4th recall this month for popular heartburn drug over cancer fears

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A new nationwide recall has been issued for a generic version of the heartburn and ulcer drug Zantac due to the potential presence of an impurity that could cause cancer. It's the fourth recall for Ranitidine this month and the tenth since the initial recall in late September.

Golden State Medical Supply (GSMS) is recalling all quantities and lots of Ranitidine HCl 150mg and 300mg Capsules within certain expiration dates because of the potential presence of N-Nitrosodimethylamine (NDMA) that are above levels established by the FDA.

NDMA is a nitrosamine. The FDA says nitrosamines can be found naturally in water, meats, dairy products and vegetables, but NDMA is also a probable human carcinogen.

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The November 6 recall by GSMS is based on a manufacturer’s recall by Novitium Pharma that was issued October 25. GSMS says it has not received any reports of adverse events related to the recalled products.

The recalled capsules are:

  • Ranitidine Hydrochloride 150mg Capsules: Caramel colored capsules, imprinted 001 on cap and novitium 150 mg on body in white ink, filled with white to pale yellow powder.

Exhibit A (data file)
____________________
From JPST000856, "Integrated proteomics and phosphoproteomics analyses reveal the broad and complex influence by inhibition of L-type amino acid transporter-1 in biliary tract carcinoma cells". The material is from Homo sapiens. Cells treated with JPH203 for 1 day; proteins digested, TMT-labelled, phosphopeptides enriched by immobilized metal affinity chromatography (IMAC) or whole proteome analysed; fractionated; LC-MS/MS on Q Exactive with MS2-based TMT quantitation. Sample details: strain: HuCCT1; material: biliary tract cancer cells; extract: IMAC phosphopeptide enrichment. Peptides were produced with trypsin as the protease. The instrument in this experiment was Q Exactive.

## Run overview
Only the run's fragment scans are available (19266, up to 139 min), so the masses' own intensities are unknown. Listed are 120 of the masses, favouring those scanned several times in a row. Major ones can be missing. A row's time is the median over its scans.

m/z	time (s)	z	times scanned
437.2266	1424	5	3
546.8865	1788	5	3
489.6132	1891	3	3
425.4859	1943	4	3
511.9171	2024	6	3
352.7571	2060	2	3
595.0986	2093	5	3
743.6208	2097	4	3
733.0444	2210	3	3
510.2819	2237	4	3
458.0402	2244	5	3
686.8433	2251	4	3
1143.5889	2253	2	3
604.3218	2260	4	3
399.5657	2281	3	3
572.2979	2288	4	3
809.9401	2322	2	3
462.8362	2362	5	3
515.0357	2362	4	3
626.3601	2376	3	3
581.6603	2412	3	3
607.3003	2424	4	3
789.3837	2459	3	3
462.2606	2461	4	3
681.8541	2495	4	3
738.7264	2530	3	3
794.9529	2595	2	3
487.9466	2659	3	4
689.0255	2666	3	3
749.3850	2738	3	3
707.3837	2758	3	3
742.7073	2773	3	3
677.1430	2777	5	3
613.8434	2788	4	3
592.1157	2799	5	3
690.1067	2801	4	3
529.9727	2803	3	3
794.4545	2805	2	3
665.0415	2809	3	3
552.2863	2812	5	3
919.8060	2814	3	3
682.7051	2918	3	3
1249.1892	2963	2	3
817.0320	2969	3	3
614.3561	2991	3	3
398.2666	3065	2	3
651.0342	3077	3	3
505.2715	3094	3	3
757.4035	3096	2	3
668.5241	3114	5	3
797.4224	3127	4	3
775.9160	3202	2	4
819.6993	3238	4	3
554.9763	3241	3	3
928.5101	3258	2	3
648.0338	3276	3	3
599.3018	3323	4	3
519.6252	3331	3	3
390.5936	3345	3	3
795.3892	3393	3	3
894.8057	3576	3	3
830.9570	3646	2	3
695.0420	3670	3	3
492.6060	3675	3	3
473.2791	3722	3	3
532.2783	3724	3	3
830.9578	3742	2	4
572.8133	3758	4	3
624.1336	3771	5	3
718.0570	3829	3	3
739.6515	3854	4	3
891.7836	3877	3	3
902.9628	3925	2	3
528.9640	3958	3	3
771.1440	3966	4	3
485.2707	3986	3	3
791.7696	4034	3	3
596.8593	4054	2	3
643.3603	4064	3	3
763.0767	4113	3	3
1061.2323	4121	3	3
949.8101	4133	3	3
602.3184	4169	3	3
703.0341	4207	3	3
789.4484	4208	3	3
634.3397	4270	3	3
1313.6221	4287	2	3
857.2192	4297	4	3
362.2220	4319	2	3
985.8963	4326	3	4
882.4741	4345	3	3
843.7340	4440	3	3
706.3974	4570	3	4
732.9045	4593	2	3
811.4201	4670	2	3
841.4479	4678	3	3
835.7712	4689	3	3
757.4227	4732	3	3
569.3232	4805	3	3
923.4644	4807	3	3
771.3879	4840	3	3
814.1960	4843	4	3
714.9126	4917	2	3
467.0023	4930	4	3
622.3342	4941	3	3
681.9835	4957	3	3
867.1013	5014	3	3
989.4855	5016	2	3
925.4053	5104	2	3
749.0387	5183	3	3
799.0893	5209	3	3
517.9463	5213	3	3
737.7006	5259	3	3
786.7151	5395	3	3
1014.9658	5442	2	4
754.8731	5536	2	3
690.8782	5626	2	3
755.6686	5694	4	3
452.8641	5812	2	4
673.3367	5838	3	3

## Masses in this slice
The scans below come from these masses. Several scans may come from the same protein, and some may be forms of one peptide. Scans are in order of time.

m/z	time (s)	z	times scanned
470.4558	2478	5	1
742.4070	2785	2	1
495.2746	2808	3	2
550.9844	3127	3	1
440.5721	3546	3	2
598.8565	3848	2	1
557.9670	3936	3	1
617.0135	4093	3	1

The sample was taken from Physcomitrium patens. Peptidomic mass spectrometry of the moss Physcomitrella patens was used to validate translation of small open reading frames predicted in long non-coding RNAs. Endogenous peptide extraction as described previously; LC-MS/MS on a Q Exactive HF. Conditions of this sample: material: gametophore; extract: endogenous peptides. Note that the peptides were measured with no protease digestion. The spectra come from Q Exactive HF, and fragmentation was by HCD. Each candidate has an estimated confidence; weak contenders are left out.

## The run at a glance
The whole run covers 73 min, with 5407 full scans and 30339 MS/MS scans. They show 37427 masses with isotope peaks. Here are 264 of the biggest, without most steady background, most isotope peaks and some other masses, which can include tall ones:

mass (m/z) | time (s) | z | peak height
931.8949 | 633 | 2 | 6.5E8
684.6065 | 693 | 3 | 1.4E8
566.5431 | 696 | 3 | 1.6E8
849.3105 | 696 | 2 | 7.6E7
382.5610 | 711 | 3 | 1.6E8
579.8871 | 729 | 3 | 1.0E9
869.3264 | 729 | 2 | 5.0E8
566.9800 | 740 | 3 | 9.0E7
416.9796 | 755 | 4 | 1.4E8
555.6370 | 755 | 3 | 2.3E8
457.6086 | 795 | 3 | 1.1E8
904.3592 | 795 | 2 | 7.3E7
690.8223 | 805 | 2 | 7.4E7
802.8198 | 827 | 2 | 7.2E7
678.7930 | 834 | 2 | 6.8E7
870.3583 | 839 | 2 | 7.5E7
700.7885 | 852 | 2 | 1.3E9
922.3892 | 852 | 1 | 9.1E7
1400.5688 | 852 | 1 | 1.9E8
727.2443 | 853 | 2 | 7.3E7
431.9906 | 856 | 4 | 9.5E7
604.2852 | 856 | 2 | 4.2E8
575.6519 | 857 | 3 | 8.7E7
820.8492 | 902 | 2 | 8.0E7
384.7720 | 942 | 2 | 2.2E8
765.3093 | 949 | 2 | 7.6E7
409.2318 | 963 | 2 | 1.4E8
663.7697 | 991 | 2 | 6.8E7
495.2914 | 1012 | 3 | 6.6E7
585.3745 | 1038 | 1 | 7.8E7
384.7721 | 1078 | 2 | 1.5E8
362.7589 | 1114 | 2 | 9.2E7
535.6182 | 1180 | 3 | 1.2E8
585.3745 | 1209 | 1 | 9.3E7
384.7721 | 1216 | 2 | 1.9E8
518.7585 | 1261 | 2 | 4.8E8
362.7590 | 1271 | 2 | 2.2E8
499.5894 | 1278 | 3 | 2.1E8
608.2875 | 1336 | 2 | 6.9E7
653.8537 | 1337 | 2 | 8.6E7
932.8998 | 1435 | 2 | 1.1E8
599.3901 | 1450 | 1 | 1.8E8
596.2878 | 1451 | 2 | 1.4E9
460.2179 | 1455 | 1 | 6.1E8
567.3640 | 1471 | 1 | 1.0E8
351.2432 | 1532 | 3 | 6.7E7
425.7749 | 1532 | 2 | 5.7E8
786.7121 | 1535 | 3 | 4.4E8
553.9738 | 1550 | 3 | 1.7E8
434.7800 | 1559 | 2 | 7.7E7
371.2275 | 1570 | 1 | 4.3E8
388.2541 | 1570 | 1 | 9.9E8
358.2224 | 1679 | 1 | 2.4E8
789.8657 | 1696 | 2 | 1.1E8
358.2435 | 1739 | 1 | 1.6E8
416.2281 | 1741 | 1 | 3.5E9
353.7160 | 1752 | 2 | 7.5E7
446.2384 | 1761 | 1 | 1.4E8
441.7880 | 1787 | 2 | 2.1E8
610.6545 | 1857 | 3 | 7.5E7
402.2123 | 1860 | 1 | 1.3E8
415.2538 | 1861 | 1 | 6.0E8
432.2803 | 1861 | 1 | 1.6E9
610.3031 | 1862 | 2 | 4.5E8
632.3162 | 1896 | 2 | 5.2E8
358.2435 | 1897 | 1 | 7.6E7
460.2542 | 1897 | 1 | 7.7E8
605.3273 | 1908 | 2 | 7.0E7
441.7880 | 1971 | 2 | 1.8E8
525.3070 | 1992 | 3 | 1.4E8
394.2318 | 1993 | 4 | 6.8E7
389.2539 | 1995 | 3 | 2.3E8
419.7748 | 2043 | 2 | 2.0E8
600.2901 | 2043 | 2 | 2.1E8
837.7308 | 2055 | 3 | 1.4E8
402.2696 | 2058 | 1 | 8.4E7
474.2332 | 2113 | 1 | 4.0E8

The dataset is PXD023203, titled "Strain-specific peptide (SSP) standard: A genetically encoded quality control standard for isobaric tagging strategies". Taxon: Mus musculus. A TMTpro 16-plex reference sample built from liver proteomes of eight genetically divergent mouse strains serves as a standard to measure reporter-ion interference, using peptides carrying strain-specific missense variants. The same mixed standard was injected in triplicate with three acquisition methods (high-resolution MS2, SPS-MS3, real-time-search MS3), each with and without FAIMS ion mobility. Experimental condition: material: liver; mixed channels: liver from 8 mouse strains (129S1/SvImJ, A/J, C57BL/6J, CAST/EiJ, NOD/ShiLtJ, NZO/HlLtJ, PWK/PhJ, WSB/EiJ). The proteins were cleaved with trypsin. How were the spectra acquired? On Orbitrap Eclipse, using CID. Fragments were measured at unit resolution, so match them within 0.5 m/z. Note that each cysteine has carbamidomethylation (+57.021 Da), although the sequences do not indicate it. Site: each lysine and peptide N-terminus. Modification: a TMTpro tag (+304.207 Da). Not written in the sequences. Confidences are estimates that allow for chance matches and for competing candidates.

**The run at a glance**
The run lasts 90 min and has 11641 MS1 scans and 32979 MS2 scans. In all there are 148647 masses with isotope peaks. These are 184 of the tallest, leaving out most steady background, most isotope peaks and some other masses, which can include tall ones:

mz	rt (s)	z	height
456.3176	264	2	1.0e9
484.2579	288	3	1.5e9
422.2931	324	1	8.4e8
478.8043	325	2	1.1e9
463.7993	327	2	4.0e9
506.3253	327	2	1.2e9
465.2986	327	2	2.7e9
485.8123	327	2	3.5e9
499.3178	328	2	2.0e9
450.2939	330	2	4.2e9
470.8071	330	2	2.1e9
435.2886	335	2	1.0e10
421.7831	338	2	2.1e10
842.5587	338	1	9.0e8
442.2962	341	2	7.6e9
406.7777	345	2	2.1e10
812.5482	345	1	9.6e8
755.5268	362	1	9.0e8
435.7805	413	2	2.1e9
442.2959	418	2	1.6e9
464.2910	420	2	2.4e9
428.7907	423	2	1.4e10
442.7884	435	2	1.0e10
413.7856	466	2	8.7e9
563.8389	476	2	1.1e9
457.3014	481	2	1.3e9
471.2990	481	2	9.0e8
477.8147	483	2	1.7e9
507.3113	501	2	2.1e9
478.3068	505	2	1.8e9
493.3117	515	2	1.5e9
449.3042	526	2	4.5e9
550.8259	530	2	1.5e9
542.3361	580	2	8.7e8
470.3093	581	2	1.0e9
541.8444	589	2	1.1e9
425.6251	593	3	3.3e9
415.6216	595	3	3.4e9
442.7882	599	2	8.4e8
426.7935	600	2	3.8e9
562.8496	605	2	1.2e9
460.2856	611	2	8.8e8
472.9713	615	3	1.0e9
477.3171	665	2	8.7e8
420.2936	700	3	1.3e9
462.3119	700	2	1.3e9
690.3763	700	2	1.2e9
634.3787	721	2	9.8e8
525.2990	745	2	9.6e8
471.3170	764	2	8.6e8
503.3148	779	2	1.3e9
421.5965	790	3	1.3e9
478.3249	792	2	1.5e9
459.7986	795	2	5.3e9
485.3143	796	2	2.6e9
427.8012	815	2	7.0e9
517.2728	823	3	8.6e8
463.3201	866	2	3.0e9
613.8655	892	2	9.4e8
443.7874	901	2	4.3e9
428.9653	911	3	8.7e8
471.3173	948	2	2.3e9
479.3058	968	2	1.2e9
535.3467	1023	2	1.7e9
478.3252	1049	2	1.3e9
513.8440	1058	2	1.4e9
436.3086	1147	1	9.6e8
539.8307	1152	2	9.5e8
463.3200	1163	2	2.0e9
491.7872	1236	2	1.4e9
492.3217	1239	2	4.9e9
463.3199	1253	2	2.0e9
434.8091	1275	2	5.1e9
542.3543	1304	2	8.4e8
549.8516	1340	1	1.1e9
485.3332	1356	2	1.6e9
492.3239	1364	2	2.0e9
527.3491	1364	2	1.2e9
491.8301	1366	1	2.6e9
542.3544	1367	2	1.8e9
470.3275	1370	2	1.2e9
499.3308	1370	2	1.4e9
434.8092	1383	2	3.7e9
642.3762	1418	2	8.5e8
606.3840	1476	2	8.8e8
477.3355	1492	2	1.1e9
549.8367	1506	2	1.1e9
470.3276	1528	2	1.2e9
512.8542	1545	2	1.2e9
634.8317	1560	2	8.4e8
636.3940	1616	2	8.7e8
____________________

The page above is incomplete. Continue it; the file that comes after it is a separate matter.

• Ranitidine Hydrochloride 300mg Capsules: Caramel colored capsules, imprinted 002 on cap and novitium 300 mg on body in white ink, filled with white to pale yellow powder.

The lot numbers and expiration dates affected by the recall can be found on the FDA website at this link.

Consumers are urged to first talk to a doctor or pharmacist about alternatives before discontinuing use, the company said. Once an alternative is found, customers are urged to contact Novitium‘s recall processor -- Stericycle Return Management Services -- for instructions on returning the remaining capsules. Stericycle can be contacted at (866) 382-8606 or at Novitiumpharma6639@stericycle.com.

The FDA released a statement Nov. 1 that states its testing has found levels of NDMA in ranitidine "are similar to the levels you would expect to be exposed to if you ate common foods like grilled or smoked meats." But, the agency says it still must test ranitidine in the human body to fully understand if it forms NDMA.

The same impurity is one of three nitrosamines that have been found in some blood pressure medications, leading to dozens of recalls since July 2018.